Dominated by mountains, flanked by oceans and deserts, Oman is a tapestry of constantly changing terrain: from the sandy edge of the Rub'al-Khali (the Empty Quarter) to the lush Salalah plain; from the fertile terraces of Jabalal-Akhdar to the barren majesty of the mountainous Musandam Peninsula (See page 38).
Although Oman, in fact, is five-sixths desert—sand dunes and stony plateaus — it is the mountains that strike you; they rise right out of the sea or straight up from the flat plains. These mountains, called simply al-Hajar, (the Rocks), form the backbone of northern Oman, running southeastwards from the tip of the Musandam Peninsula to Ra's al-Hadad, Oman's easternmost point, and include fascinating geological structures, called ophiolites— masses of volcanic rock, thrust up from an ancient ocean bed— that have recently been the subject of much research.
Frost, and even snow, is not unknown on the spiky peaks of the al-Hajar range — which rise in places to more than 3,000 meters (nearly 10,000 feet). Occasional torrential rains — which, over the years, have carved deep gorges through the mountains — produce sporadic, but spectacular waterfalls, and tinge al-Hajar's slopes with vegetation. Some say that this is why the range's central massif is called Jabal al-Akhdar (Green Mountain) but others say the name is derived from its greenish-colored, copper-bearing rock.
Between the al-Hajar mountains and the sea lies the Batinaplain, a narrow, alluvial strip with towering date palms stretching to the shore. An arid, gravel plain dotted with stunted acacia trees lies beyond the mountains. Southwards there is a rocky plateau, flanked by sandy wastes, the type of terrain that covers most of central Oman and includes the Jiddat al-Harasis, where the Omani government recently reintroduced the once-almost-extinct Arabian oryx to the wild (See Aramco World, July-August 1982). The third-generation zoo-bred oryx have not only formed the world's only self-reliant herd and proved, beyond doubt, that their natural instincts are retained, but they have also produced three young — the latest one in March, this year.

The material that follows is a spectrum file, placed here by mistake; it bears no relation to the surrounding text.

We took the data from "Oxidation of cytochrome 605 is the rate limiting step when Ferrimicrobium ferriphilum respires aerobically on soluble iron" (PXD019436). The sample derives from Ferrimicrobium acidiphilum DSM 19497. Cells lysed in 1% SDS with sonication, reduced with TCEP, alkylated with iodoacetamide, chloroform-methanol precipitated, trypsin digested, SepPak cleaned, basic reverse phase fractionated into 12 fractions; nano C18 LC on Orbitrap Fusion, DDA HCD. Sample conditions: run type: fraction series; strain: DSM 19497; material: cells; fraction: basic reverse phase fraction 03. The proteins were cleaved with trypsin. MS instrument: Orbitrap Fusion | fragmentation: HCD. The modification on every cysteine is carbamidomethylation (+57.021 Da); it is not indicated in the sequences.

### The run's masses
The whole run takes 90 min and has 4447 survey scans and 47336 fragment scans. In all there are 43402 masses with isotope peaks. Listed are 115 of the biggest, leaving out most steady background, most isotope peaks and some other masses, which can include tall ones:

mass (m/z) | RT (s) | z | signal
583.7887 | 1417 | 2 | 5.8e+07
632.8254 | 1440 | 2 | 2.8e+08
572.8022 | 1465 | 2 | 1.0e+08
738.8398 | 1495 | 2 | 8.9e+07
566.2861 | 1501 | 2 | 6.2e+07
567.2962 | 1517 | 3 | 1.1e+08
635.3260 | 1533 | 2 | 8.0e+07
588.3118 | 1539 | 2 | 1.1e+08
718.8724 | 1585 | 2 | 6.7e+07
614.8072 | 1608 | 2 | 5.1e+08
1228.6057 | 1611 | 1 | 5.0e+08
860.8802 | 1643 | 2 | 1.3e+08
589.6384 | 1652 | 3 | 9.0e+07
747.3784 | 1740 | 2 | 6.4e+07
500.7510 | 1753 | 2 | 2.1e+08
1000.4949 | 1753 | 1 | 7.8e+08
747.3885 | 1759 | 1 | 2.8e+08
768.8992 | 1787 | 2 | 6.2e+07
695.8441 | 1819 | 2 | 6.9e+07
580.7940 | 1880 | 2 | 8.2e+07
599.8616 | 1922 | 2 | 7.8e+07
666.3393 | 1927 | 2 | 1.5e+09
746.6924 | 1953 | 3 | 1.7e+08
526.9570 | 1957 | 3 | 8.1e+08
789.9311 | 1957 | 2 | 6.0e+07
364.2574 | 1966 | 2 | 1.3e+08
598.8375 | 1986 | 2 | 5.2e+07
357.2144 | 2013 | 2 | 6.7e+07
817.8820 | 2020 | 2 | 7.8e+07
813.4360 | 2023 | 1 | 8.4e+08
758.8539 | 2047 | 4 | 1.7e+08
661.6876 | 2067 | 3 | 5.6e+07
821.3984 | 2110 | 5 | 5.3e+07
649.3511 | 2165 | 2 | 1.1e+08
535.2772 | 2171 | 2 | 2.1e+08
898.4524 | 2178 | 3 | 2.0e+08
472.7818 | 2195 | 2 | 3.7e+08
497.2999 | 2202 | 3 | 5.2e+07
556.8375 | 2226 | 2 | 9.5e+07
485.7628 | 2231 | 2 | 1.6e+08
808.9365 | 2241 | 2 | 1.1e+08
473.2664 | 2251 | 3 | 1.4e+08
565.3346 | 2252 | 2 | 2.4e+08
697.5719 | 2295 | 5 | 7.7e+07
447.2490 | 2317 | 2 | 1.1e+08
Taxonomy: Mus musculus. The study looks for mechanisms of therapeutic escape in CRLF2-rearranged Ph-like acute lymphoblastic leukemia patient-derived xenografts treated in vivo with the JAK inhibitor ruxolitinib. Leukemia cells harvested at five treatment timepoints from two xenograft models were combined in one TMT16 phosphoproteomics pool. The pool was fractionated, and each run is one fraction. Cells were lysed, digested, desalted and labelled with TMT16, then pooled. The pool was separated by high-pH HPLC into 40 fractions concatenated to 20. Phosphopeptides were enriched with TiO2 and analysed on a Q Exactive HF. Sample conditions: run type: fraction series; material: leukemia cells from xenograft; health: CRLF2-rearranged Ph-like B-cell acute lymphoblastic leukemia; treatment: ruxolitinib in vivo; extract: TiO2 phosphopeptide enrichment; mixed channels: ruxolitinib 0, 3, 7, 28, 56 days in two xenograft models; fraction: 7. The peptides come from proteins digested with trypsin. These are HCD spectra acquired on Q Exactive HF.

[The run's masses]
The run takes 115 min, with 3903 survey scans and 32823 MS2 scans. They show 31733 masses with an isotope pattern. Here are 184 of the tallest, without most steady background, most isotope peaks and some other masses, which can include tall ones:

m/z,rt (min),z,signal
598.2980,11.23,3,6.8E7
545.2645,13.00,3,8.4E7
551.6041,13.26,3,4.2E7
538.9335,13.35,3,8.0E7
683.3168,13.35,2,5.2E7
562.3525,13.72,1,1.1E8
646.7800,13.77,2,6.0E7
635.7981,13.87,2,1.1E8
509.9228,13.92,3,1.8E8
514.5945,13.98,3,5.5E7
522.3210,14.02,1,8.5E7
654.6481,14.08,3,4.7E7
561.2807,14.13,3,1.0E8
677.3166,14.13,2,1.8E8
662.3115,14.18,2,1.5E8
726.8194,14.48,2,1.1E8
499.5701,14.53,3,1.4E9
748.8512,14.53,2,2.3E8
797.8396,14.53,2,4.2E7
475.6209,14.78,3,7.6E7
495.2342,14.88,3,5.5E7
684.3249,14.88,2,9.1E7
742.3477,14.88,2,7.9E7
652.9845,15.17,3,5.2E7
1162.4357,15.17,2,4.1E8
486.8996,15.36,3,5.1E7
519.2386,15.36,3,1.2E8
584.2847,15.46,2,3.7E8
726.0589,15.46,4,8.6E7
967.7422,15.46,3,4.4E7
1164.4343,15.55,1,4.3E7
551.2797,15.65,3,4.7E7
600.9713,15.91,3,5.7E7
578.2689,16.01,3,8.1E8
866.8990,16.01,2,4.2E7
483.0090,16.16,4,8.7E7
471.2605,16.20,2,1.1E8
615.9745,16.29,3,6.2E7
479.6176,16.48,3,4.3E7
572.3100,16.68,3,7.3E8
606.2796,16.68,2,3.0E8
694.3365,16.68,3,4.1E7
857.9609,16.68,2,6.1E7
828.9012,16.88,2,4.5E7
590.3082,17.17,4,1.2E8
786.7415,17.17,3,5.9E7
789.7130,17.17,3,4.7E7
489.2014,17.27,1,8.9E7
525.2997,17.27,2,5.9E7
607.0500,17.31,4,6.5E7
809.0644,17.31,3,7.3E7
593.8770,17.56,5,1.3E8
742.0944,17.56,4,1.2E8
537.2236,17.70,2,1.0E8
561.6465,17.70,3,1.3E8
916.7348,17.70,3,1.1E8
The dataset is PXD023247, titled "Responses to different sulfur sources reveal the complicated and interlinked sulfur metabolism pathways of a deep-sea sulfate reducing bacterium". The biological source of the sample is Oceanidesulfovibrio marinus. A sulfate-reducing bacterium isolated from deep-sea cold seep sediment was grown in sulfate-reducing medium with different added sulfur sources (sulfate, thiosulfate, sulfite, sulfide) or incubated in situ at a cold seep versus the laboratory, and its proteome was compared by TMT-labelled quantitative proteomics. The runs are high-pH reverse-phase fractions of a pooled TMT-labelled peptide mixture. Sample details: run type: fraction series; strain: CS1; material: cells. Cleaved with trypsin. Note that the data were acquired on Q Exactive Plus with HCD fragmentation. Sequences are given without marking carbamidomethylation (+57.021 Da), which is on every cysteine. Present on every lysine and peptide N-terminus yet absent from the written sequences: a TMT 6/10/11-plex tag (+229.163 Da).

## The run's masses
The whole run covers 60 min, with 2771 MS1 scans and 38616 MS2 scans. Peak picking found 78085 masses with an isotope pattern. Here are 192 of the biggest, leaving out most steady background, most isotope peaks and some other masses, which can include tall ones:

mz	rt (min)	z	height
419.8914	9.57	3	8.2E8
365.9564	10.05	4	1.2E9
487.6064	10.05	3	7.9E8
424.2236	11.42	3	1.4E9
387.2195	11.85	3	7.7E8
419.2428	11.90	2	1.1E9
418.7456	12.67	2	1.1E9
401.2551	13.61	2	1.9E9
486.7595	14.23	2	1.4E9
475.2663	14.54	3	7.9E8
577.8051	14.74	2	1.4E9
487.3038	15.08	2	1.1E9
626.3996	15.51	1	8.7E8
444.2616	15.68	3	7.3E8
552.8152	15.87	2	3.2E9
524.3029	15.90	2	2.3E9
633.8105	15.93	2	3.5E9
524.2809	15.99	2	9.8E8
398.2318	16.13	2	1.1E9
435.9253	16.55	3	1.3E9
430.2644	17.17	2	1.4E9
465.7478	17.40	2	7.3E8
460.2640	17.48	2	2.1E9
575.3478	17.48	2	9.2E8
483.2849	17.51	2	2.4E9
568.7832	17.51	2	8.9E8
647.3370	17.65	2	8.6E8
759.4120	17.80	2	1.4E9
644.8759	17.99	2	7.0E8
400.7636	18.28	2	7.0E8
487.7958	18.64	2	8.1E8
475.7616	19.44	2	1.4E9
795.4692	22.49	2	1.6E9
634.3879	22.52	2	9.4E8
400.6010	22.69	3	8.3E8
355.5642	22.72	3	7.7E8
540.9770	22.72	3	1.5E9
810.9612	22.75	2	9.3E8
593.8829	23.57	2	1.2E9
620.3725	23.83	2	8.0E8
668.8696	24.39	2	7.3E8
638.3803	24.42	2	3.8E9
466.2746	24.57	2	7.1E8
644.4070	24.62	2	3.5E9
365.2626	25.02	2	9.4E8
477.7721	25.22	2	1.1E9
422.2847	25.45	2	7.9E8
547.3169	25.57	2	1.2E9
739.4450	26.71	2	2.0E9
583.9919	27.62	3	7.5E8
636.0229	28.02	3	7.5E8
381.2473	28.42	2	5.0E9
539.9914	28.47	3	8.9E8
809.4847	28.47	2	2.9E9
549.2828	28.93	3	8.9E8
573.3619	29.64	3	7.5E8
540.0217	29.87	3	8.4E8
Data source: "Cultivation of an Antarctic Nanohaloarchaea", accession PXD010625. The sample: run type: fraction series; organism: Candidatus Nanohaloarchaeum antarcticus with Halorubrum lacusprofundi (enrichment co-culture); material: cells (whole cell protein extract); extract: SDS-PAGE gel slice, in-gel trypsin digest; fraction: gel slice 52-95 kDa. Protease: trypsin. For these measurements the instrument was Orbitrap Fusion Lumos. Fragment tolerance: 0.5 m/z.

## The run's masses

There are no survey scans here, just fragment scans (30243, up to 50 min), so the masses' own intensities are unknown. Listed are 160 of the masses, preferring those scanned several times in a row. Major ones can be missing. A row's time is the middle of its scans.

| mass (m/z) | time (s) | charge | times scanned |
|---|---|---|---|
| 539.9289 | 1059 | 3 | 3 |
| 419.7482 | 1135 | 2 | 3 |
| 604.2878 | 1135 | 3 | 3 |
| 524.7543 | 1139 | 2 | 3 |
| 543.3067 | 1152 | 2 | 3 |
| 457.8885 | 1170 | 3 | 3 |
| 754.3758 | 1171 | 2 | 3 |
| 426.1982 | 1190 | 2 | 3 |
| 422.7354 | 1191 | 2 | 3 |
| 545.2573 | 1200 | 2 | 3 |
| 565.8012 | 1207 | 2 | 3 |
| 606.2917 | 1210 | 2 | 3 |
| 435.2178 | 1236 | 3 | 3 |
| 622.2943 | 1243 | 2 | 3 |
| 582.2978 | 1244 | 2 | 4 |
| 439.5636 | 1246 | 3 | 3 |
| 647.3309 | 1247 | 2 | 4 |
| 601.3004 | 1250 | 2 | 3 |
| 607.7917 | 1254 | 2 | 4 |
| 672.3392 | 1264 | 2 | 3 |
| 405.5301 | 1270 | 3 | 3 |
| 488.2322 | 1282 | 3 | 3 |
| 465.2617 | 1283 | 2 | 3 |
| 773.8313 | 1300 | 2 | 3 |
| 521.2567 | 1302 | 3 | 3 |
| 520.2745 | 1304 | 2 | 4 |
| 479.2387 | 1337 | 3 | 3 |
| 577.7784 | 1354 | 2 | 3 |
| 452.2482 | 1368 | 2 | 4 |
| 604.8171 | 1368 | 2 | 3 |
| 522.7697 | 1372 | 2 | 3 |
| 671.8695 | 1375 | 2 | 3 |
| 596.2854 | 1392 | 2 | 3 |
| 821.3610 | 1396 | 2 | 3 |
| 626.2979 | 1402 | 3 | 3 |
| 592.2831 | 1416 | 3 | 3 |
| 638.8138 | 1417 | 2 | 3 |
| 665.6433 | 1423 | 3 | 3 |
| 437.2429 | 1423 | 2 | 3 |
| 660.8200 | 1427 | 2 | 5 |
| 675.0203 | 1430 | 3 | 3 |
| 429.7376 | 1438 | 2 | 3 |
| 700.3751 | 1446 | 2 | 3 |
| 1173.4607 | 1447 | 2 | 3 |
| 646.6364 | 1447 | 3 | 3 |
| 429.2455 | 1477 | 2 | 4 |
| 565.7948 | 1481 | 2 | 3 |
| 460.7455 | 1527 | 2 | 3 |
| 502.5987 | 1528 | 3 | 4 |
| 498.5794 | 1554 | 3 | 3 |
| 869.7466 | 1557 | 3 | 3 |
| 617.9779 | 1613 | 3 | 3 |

In contrast to the rest of Oman, the southern coast— Dhofar — catches the monsoon rains and is almost tropical; bananas, pineapples and papaya grow in profusion on the Salalah plain. But behind Salalah the mountains pile up again, sloping gradually northwards to a gravel plateau—once noted for its fragrant frankincense — that stretches to the edge of the empty quarter, with its shifting dunes, and neighboring Saudi Arabia.